I quit bottling entire batches long ago. It was tedious, and I do most of my beer drinking at home, so there wasn't much need for portability, and kegging became my standard. For social events, I took to using growlers. However, I still had an occasional need to bottle part of a batch to share with friends and family. Enter the Blichmann Beer Gun.
I bought my Beer Gun about 7 or 8 years ago when it was a fairly new product. It was the simplest, off the shelf solution for bottling directly from a keg, albeit a bit expensive, as with most Blichmann products. Over the years, it's likely paid for itself in convenience, although there are some very cost effective alternatives.
The included directions are straightforward, and the Beer Gun's basic operation is pretty simple: hook up a low pressure CO2 line and a keg of beer, push the button to CO2 purge a sanitized bottle, then pull the trigger to fill. The key to success is extremely low pressure in the beer keg. I purge all pressure from a fully carbonated keg, then slowly dial the regulator up until it barely registers pressure. Any more than 1-2 psi is a recipe for a foamy mess. Bottling in chilled bottles also helps keep the foam down, however I've never used the Beer Gun without having at least an ounce or two of loss to foam per 12 pack.
I've read complaints about getting flat or under carbonated beer out of Beer Gun filled bottles, but that is not my experience. Extremely low line pressure ensures that the beer arrives at the bottle in an overcarbonated state. Headspace coupled with a proper pour serves to balance the carbonation at serving time.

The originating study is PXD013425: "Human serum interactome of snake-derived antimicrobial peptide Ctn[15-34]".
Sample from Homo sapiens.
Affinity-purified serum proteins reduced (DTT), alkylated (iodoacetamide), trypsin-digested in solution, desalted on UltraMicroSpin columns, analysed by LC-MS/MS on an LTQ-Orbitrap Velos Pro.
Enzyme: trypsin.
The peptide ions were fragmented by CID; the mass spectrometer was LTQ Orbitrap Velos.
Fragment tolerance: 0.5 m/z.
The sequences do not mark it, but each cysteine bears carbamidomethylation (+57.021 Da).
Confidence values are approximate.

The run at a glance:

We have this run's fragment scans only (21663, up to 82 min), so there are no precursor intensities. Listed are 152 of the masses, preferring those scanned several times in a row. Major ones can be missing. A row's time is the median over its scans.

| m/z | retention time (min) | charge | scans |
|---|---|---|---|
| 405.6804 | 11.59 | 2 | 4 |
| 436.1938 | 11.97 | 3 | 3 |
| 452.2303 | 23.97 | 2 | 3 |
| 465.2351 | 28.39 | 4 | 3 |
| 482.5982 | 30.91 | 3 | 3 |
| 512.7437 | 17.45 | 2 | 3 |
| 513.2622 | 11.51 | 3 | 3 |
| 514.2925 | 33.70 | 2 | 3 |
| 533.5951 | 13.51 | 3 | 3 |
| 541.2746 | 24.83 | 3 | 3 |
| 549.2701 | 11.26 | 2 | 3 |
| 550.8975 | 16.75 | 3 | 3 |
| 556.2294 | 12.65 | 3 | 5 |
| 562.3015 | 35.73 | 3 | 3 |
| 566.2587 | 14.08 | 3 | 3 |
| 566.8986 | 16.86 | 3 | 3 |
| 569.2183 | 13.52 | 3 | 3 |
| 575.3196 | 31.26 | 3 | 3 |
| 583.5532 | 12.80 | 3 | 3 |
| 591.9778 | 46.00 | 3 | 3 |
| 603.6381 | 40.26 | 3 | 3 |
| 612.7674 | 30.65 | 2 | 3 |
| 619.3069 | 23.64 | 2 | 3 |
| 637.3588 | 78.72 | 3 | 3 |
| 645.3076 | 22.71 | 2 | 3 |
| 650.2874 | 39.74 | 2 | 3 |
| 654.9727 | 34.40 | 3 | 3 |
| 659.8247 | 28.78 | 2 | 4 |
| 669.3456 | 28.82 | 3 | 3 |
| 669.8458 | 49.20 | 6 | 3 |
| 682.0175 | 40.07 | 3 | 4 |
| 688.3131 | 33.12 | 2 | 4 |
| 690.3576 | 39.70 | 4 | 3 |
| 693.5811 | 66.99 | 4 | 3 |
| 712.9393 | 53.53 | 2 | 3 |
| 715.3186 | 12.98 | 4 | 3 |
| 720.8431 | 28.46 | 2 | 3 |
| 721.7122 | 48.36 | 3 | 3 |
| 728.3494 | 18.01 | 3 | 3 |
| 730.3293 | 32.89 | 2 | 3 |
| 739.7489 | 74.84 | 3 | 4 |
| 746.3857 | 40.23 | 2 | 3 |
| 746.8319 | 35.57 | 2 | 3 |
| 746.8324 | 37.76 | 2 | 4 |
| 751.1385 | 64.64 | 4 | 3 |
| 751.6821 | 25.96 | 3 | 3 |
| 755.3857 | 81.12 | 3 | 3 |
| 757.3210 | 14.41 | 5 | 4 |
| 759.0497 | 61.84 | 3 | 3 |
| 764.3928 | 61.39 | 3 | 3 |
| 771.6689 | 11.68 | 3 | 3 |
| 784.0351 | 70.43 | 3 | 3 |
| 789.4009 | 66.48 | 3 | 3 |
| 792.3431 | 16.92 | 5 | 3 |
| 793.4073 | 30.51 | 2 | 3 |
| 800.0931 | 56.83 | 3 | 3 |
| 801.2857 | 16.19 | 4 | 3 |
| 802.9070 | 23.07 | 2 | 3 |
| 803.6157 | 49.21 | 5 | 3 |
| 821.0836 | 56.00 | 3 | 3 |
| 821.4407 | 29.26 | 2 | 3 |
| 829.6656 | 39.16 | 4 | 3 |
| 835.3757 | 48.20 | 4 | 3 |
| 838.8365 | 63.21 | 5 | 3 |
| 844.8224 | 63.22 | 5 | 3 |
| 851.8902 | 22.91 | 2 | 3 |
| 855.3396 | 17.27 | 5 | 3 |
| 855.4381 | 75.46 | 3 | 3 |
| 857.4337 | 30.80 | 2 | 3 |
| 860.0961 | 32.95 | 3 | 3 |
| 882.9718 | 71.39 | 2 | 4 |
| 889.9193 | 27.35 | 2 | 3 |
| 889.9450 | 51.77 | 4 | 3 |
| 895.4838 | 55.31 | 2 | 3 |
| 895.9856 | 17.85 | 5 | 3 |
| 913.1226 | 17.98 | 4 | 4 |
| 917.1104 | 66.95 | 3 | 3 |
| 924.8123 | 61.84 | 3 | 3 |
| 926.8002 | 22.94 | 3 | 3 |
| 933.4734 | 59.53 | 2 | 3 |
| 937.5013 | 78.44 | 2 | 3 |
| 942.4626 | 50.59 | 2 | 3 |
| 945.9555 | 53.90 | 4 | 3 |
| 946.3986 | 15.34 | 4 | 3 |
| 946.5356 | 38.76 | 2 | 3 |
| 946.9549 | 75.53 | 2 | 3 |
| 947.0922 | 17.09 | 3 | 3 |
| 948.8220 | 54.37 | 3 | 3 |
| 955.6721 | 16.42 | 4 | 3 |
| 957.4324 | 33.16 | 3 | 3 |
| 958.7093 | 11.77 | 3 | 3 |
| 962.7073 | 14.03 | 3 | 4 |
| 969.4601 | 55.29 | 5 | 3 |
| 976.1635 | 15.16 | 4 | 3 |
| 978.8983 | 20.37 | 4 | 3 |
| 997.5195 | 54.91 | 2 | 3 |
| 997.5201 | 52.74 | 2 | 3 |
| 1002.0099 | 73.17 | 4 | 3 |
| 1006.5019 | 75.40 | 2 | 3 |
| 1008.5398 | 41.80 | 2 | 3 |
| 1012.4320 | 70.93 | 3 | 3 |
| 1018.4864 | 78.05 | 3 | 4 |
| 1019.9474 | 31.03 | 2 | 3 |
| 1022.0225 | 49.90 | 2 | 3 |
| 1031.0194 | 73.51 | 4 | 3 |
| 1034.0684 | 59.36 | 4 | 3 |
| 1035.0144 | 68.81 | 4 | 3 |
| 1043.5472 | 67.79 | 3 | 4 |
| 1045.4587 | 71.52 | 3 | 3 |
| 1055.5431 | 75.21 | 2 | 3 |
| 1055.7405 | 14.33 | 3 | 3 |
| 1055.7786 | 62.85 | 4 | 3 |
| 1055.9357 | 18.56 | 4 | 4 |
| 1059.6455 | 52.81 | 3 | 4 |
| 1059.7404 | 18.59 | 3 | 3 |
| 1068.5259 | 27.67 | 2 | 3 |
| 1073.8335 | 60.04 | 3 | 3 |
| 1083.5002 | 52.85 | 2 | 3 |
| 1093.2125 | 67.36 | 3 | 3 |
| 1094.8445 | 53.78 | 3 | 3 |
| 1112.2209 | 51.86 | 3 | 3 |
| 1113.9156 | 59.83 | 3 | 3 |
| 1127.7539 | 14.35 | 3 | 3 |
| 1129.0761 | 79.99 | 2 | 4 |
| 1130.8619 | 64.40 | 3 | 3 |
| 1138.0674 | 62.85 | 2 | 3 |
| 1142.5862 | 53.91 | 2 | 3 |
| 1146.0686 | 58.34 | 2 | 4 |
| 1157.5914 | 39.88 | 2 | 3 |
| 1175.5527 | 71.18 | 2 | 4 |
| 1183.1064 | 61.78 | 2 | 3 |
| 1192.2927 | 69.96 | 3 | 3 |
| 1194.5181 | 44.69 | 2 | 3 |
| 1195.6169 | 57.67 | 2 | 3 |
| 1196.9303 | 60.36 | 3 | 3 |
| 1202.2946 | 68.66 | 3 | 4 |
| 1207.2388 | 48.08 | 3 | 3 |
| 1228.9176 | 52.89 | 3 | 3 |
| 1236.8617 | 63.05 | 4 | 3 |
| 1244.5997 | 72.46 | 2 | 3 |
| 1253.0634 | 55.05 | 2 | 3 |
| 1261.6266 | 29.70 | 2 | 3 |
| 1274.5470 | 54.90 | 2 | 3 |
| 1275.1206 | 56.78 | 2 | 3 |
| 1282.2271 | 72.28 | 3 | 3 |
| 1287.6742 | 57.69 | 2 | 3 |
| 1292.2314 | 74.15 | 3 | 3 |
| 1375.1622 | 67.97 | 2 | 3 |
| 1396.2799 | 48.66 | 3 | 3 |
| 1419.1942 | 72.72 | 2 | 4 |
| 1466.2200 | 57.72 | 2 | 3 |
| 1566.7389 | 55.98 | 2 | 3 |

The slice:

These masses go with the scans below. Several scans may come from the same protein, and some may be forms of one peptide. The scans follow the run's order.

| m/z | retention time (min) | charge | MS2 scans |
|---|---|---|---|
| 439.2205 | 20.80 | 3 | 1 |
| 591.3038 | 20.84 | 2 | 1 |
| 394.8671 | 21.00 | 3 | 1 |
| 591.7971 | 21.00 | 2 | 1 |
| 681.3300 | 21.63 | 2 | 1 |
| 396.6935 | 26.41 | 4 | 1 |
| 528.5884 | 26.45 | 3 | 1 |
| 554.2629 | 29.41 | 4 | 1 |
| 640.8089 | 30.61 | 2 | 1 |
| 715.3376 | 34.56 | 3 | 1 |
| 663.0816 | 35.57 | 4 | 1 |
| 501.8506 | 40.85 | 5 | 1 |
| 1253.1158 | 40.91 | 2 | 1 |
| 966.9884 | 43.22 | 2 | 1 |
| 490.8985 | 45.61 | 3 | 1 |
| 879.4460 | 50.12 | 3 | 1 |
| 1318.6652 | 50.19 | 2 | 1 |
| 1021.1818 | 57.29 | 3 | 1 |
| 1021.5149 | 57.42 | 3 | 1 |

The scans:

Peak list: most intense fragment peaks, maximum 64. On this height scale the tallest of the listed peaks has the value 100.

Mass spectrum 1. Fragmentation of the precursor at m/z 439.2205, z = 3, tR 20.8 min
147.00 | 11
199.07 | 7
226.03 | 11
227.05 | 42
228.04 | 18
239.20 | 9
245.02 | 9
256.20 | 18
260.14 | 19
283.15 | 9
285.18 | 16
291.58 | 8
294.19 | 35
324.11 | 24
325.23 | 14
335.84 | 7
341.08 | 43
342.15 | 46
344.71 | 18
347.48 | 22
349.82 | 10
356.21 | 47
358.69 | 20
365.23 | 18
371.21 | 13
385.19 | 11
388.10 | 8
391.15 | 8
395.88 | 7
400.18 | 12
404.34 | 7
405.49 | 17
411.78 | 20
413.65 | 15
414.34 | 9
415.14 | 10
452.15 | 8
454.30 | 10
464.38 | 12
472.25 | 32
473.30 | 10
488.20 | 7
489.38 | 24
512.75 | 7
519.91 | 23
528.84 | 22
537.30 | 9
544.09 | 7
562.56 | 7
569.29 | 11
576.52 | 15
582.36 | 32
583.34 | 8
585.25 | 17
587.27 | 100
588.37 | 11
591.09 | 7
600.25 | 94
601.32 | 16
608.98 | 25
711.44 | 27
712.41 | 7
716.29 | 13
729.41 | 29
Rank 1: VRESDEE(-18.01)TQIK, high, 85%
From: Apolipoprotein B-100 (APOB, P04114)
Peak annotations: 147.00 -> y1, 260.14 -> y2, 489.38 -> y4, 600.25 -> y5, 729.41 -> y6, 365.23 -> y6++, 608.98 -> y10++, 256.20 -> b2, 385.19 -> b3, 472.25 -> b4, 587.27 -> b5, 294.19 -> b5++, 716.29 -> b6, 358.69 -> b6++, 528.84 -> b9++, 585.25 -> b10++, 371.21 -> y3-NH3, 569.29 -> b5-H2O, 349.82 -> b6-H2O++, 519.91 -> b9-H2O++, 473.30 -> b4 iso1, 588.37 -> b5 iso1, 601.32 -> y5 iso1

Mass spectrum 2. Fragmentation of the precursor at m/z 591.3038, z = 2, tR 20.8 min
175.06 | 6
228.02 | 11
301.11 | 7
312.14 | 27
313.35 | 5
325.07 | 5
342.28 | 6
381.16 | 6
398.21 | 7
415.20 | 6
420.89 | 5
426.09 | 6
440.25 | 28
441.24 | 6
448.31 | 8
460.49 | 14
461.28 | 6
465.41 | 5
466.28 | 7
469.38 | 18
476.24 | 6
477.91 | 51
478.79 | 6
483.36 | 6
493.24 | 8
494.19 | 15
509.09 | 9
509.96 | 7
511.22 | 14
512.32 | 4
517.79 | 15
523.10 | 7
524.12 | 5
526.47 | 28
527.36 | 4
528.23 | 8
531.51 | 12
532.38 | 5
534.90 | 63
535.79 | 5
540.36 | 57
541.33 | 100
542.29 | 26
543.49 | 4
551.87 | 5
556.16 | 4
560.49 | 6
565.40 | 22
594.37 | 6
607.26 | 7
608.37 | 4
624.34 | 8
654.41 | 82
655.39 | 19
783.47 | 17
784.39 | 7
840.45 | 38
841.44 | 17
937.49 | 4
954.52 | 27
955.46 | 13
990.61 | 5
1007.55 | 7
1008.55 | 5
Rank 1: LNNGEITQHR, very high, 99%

The little rubber stopper at the Beer Gun's outlet is its biggest physical flaw. It tends to fall off during cleaning/sanitizing and is easily lost in a foamy sanitizing solution. If the stopper is accidentally disturbed during dispensing, there is no way to stop the flow of beer other than disconnecting the line from the keg. Fortunately, that's easily prevented with a little care during use.
While the Beer Gun is a handy bit of kit, it is overpriced. With a few spare parts and/or about $10, you can build a nearly equally effective "BMBF" - discussed at length in this HBT thread. If CO2 purging along with minimal foam/mess are imperative, you can build a simple counter pressure filler for about 1/3 the cost of the Beer Gun.
Overall, I'm fairly satisfied with Blichmann's product. It works as advertised and offers plenty of convenience for the kegging-minded homebrewer. However, I can't wholeheartedly endorse it due to readily available, easily made, far less expensive options.